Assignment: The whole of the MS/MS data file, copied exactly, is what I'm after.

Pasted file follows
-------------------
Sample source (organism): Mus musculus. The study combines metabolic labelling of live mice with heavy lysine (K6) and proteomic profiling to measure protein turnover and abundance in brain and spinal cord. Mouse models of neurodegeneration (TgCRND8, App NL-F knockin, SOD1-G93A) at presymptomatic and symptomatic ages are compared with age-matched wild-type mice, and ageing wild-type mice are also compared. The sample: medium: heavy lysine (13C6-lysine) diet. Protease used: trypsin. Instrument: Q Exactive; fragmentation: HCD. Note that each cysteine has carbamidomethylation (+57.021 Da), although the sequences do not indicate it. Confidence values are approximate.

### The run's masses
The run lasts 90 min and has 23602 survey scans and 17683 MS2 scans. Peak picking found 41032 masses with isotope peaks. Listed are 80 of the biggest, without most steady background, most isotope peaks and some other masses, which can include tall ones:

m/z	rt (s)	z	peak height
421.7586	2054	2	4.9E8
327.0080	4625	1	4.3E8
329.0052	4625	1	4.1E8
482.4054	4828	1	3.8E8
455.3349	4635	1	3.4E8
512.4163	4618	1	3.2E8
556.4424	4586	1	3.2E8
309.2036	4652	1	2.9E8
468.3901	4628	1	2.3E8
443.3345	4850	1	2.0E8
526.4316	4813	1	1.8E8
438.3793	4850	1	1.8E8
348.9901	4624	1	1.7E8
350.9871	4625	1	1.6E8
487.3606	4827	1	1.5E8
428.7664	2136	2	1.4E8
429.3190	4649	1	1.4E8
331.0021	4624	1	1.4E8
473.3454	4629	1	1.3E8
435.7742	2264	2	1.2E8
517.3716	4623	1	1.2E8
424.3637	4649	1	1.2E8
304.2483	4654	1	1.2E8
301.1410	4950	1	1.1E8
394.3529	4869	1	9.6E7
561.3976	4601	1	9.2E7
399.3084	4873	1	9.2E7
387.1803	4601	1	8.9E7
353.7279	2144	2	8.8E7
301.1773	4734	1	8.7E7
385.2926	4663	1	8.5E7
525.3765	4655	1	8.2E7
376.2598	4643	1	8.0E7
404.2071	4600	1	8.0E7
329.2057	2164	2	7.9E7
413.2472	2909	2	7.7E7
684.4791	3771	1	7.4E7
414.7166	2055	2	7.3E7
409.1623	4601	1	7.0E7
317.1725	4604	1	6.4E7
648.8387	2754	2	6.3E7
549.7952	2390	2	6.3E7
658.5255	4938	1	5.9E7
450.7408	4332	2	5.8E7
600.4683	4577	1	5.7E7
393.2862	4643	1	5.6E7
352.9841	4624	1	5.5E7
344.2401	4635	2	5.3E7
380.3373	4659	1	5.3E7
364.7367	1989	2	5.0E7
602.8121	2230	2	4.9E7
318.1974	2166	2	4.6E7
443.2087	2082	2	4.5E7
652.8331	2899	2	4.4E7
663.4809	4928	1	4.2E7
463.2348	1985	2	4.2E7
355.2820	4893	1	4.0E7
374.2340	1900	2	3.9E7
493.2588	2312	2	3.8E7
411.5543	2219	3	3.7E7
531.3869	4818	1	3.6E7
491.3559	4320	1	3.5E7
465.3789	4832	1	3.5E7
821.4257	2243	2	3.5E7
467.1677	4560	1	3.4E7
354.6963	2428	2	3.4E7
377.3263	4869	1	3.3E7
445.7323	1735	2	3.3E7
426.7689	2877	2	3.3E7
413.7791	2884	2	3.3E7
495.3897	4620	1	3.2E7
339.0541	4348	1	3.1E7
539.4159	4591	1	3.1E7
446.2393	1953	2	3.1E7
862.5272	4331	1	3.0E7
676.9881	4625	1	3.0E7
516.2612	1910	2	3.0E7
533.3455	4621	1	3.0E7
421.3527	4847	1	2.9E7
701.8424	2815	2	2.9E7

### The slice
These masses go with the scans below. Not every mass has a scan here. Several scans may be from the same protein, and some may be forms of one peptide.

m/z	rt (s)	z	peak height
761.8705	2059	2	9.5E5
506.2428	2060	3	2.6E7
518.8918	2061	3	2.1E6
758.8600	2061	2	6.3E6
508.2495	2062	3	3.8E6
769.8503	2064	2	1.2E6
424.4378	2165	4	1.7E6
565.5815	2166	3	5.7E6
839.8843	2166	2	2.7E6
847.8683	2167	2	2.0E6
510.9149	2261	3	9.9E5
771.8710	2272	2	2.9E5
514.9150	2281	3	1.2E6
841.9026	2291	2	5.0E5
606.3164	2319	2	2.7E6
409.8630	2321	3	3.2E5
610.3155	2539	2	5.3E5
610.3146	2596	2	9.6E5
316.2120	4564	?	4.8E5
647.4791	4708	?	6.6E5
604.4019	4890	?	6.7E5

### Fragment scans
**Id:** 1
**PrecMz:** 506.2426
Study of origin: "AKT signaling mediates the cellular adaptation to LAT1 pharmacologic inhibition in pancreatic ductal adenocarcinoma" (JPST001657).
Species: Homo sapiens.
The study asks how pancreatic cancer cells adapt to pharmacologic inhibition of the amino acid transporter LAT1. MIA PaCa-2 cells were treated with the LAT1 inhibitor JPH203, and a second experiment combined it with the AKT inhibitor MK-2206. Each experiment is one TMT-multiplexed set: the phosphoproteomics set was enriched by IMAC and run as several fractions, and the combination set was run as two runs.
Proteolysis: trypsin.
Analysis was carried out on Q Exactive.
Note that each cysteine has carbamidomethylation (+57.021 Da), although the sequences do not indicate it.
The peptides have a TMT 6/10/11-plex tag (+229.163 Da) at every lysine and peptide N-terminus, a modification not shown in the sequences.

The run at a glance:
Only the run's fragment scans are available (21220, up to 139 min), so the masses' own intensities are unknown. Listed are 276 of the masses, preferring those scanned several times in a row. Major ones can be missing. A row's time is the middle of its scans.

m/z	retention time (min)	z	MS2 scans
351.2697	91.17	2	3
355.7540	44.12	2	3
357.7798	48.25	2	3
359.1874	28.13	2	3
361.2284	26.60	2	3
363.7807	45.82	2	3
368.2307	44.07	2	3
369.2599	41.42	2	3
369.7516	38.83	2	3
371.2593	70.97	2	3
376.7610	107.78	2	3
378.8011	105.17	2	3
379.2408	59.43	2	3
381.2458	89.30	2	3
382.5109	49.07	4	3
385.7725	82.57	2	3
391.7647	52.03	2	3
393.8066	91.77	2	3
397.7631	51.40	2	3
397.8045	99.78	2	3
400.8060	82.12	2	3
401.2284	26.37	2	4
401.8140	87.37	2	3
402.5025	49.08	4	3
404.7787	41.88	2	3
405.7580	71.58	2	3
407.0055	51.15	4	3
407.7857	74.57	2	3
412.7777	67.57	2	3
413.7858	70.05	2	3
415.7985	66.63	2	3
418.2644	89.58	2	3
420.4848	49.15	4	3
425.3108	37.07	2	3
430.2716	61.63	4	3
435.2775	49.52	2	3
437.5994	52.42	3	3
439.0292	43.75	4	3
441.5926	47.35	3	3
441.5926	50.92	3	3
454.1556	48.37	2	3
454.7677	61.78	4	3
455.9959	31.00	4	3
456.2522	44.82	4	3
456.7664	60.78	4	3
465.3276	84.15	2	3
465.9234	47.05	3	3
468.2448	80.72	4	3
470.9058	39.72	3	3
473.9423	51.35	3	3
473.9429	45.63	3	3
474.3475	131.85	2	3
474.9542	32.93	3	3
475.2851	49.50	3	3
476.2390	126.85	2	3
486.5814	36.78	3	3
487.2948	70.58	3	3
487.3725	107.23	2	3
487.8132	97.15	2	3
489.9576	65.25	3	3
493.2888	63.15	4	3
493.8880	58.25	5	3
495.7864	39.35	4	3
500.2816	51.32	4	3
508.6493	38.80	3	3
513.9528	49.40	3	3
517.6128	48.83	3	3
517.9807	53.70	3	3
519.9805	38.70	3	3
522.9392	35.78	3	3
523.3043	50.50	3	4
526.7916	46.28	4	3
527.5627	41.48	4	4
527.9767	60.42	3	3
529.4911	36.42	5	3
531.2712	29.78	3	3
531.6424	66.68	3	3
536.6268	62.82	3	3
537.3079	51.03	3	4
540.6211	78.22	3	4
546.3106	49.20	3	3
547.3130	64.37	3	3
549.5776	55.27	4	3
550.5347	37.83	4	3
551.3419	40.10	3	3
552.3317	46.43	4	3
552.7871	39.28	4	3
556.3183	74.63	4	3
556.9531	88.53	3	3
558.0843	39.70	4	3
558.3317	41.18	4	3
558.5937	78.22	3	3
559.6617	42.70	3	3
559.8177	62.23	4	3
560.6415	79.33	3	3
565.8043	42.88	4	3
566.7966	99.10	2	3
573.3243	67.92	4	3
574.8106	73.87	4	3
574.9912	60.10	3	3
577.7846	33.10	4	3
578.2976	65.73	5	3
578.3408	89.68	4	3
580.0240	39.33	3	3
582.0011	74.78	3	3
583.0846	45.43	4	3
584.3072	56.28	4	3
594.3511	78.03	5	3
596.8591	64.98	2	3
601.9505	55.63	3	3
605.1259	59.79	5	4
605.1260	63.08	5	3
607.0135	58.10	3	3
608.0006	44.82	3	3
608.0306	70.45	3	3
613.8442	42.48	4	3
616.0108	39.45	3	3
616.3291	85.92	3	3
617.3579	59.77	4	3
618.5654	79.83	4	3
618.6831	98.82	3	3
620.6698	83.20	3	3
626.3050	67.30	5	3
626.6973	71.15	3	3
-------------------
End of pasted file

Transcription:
Sample source (organism): Mus musculus. The study combines metabolic labelling of live mice with heavy lysine (K6) and proteomic profiling to measure protein turnover and abundance in brain and spinal cord. Mouse models of neurodegeneration (TgCRND8, App NL-F knockin, SOD1-G93A) at presymptomatic and symptomatic ages are compared with age-matched wild-type mice, and ageing wild-type mice are also compared. The sample: medium: heavy lysine (13C6-lysine) diet. Protease used: trypsin. Instrument: Q Exactive; fragmentation: HCD. Note that each cysteine has carbamidomethylation (+57.021 Da), although the sequences do not indicate it. Confidence values are approximate.

### The run's masses
The run lasts 90 min and has 23602 survey scans and 17683 MS2 scans. Peak picking found 41032 masses with isotope peaks. Listed are 80 of the biggest, without most steady background, most isotope peaks and some other masses, which can include tall ones:

m/z	rt (s)	z	peak height
421.7586	2054	2	4.9E8
327.0080	4625	1	4.3E8
329.0052	4625	1	4.1E8
482.4054	4828	1	3.8E8
455.3349	4635	1	3.4E8
512.4163	4618	1	3.2E8
556.4424	4586	1	3.2E8
309.2036	4652	1	2.9E8
468.3901	4628	1	2.3E8
443.3345	4850	1	2.0E8
526.4316	4813	1	1.8E8
438.3793	4850	1	1.8E8
348.9901	4624	1	1.7E8
350.9871	4625	1	1.6E8
487.3606	4827	1	1.5E8
428.7664	2136	2	1.4E8
429.3190	4649	1	1.4E8
331.0021	4624	1	1.4E8
473.3454	4629	1	1.3E8
435.7742	2264	2	1.2E8
517.3716	4623	1	1.2E8
424.3637	4649	1	1.2E8
304.2483	4654	1	1.2E8
301.1410	4950	1	1.1E8
394.3529	4869	1	9.6E7
561.3976	4601	1	9.2E7
399.3084	4873	1	9.2E7
387.1803	4601	1	8.9E7
353.7279	2144	2	8.8E7
301.1773	4734	1	8.7E7
385.2926	4663	1	8.5E7
525.3765	4655	1	8.2E7
376.2598	4643	1	8.0E7
404.2071	4600	1	8.0E7
329.2057	2164	2	7.9E7
413.2472	2909	2	7.7E7
684.4791	3771	1	7.4E7
414.7166	2055	2	7.3E7
409.1623	4601	1	7.0E7
317.1725	4604	1	6.4E7
648.8387	2754	2	6.3E7
549.7952	2390	2	6.3E7
658.5255	4938	1	5.9E7
450.7408	4332	2	5.8E7
600.4683	4577	1	5.7E7
393.2862	4643	1	5.6E7
352.9841	4624	1	5.5E7
344.2401	4635	2	5.3E7
380.3373	4659	1	5.3E7
364.7367	1989	2	5.0E7
602.8121	2230	2	4.9E7
318.1974	2166	2	4.6E7
443.2087	2082	2	4.5E7
652.8331	2899	2	4.4E7
663.4809	4928	1	4.2E7
463.2348	1985	2	4.2E7
355.2820	4893	1	4.0E7
374.2340	1900	2	3.9E7
493.2588	2312	2	3.8E7
411.5543	2219	3	3.7E7
531.3869	4818	1	3.6E7
491.3559	4320	1	3.5E7
465.3789	4832	1	3.5E7
821.4257	2243	2	3.5E7
467.1677	4560	1	3.4E7
354.6963	2428	2	3.4E7
377.3263	4869	1	3.3E7
445.7323	1735	2	3.3E7
426.7689	2877	2	3.3E7
413.7791	2884	2	3.3E7
495.3897	4620	1	3.2E7
339.0541	4348	1	3.1E7
539.4159	4591	1	3.1E7
446.2393	1953	2	3.1E7
862.5272	4331	1	3.0E7
676.9881	4625	1	3.0E7
516.2612	1910	2	3.0E7
533.3455	4621	1	3.0E7
421.3527	4847	1	2.9E7
701.8424	2815	2	2.9E7

### The slice
These masses go with the scans below. Not every mass has a scan here. Several scans may be from the same protein, and some may be forms of one peptide.

m/z	rt (s)	z	peak height
761.8705	2059	2	9.5E5
506.2428	2060	3	2.6E7
518.8918	2061	3	2.1E6
758.8600	2061	2	6.3E6
508.2495	2062	3	3.8E6
769.8503	2064	2	1.2E6
424.4378	2165	4	1.7E6
565.5815	2166	3	5.7E6
839.8843	2166	2	2.7E6
847.8683	2167	2	2.0E6
510.9149	2261	3	9.9E5
771.8710	2272	2	2.9E5
514.9150	2281	3	1.2E6
841.9026	2291	2	5.0E5
606.3164	2319	2	2.7E6
409.8630	2321	3	3.2E5
610.3155	2539	2	5.3E5
610.3146	2596	2	9.6E5
316.2120	4564	?	4.8E5
647.4791	4708	?	6.6E5
604.4019	4890	?	6.7E5

### Fragment scans
**Id:** 1
**PrecMz:** 506.2426
Study of origin: "AKT signaling mediates the cellular adaptation to LAT1 pharmacologic inhibition in pancreatic ductal adenocarcinoma" (JPST001657).
Species: Homo sapiens.
The study asks how pancreatic cancer cells adapt to pharmacologic inhibition of the amino acid transporter LAT1. MIA PaCa-2 cells were treated with the LAT1 inhibitor JPH203, and a second experiment combined it with the AKT inhibitor MK-2206. Each experiment is one TMT-multiplexed set: the phosphoproteomics set was enriched by IMAC and run as several fractions, and the combination set was run as two runs.
Proteolysis: trypsin.
Analysis was carried out on Q Exactive.
Note that each cysteine has carbamidomethylation (+57.021 Da), although the sequences do not indicate it.
The peptides have a TMT 6/10/11-plex tag (+229.163 Da) at every lysine and peptide N-terminus, a modification not shown in the sequences.

The run at a glance:
Only the run's fragment scans are available (21220, up to 139 min), so the masses' own intensities are unknown. Listed are 276 of the masses, preferring those scanned several times in a row. Major ones can be missing. A row's time is the middle of its scans.

m/z	retention time (min)	z	MS2 scans
351.2697	91.17	2	3
355.7540	44.12	2	3
357.7798	48.25	2	3
359.1874	28.13	2	3
361.2284	26.60	2	3
363.7807	45.82	2	3
368.2307	44.07	2	3
369.2599	41.42	2	3
369.7516	38.83	2	3
371.2593	70.97	2	3
376.7610	107.78	2	3
378.8011	105.17	2	3
379.2408	59.43	2	3
381.2458	89.30	2	3
382.5109	49.07	4	3
385.7725	82.57	2	3
391.7647	52.03	2	3
393.8066	91.77	2	3
397.7631	51.40	2	3
397.8045	99.78	2	3
400.8060	82.12	2	3
401.2284	26.37	2	4
401.8140	87.37	2	3
402.5025	49.08	4	3
404.7787	41.88	2	3
405.7580	71.58	2	3
407.0055	51.15	4	3
407.7857	74.57	2	3
412.7777	67.57	2	3
413.7858	70.05	2	3
415.7985	66.63	2	3
418.2644	89.58	2	3
420.4848	49.15	4	3
425.3108	37.07	2	3
430.2716	61.63	4	3
435.2775	49.52	2	3
437.5994	52.42	3	3
439.0292	43.75	4	3
441.5926	47.35	3	3
441.5926	50.92	3	3
454.1556	48.37	2	3
454.7677	61.78	4	3
455.9959	31.00	4	3
456.2522	44.82	4	3
456.7664	60.78	4	3
465.3276	84.15	2	3
465.9234	47.05	3	3
468.2448	80.72	4	3
470.9058	39.72	3	3
473.9423	51.35	3	3
473.9429	45.63	3	3
474.3475	131.85	2	3
474.9542	32.93	3	3
475.2851	49.50	3	3
476.2390	126.85	2	3
486.5814	36.78	3	3
487.2948	70.58	3	3
487.3725	107.23	2	3
487.8132	97.15	2	3
489.9576	65.25	3	3
493.2888	63.15	4	3
493.8880	58.25	5	3
495.7864	39.35	4	3
500.2816	51.32	4	3
508.6493	38.80	3	3
513.9528	49.40	3	3
517.6128	48.83	3	3
517.9807	53.70	3	3
519.9805	38.70	3	3
522.9392	35.78	3	3
523.3043	50.50	3	4
526.7916	46.28	4	3
527.5627	41.48	4	4
527.9767	60.42	3	3
529.4911	36.42	5	3
531.2712	29.78	3	3
531.6424	66.68	3	3
536.6268	62.82	3	3
537.3079	51.03	3	4
540.6211	78.22	3	4
546.3106	49.20	3	3
547.3130	64.37	3	3
549.5776	55.27	4	3
550.5347	37.83	4	3
551.3419	40.10	3	3
552.3317	46.43	4	3
552.7871	39.28	4	3
556.3183	74.63	4	3
556.9531	88.53	3	3
558.0843	39.70	4	3
558.3317	41.18	4	3
558.5937	78.22	3	3
559.6617	42.70	3	3
559.8177	62.23	4	3
560.6415	79.33	3	3
565.8043	42.88	4	3
566.7966	99.10	2	3
573.3243	67.92	4	3
574.8106	73.87	4	3
574.9912	60.10	3	3
577.7846	33.10	4	3
578.2976	65.73	5	3
578.3408	89.68	4	3
580.0240	39.33	3	3
582.0011	74.78	3	3
583.0846	45.43	4	3
584.3072	56.28	4	3
594.3511	78.03	5	3
596.8591	64.98	2	3
601.9505	55.63	3	3
605.1259	59.79	5	4
605.1260	63.08	5	3
607.0135	58.10	3	3
608.0006	44.82	3	3
608.0306	70.45	3	3
613.8442	42.48	4	3
616.0108	39.45	3	3
616.3291	85.92	3	3
617.3579	59.77	4	3
618.5654	79.83	4	3
618.6831	98.82	3	3
620.6698	83.20	3	3
626.3050	67.30	5	3
626.6973	71.15	3	3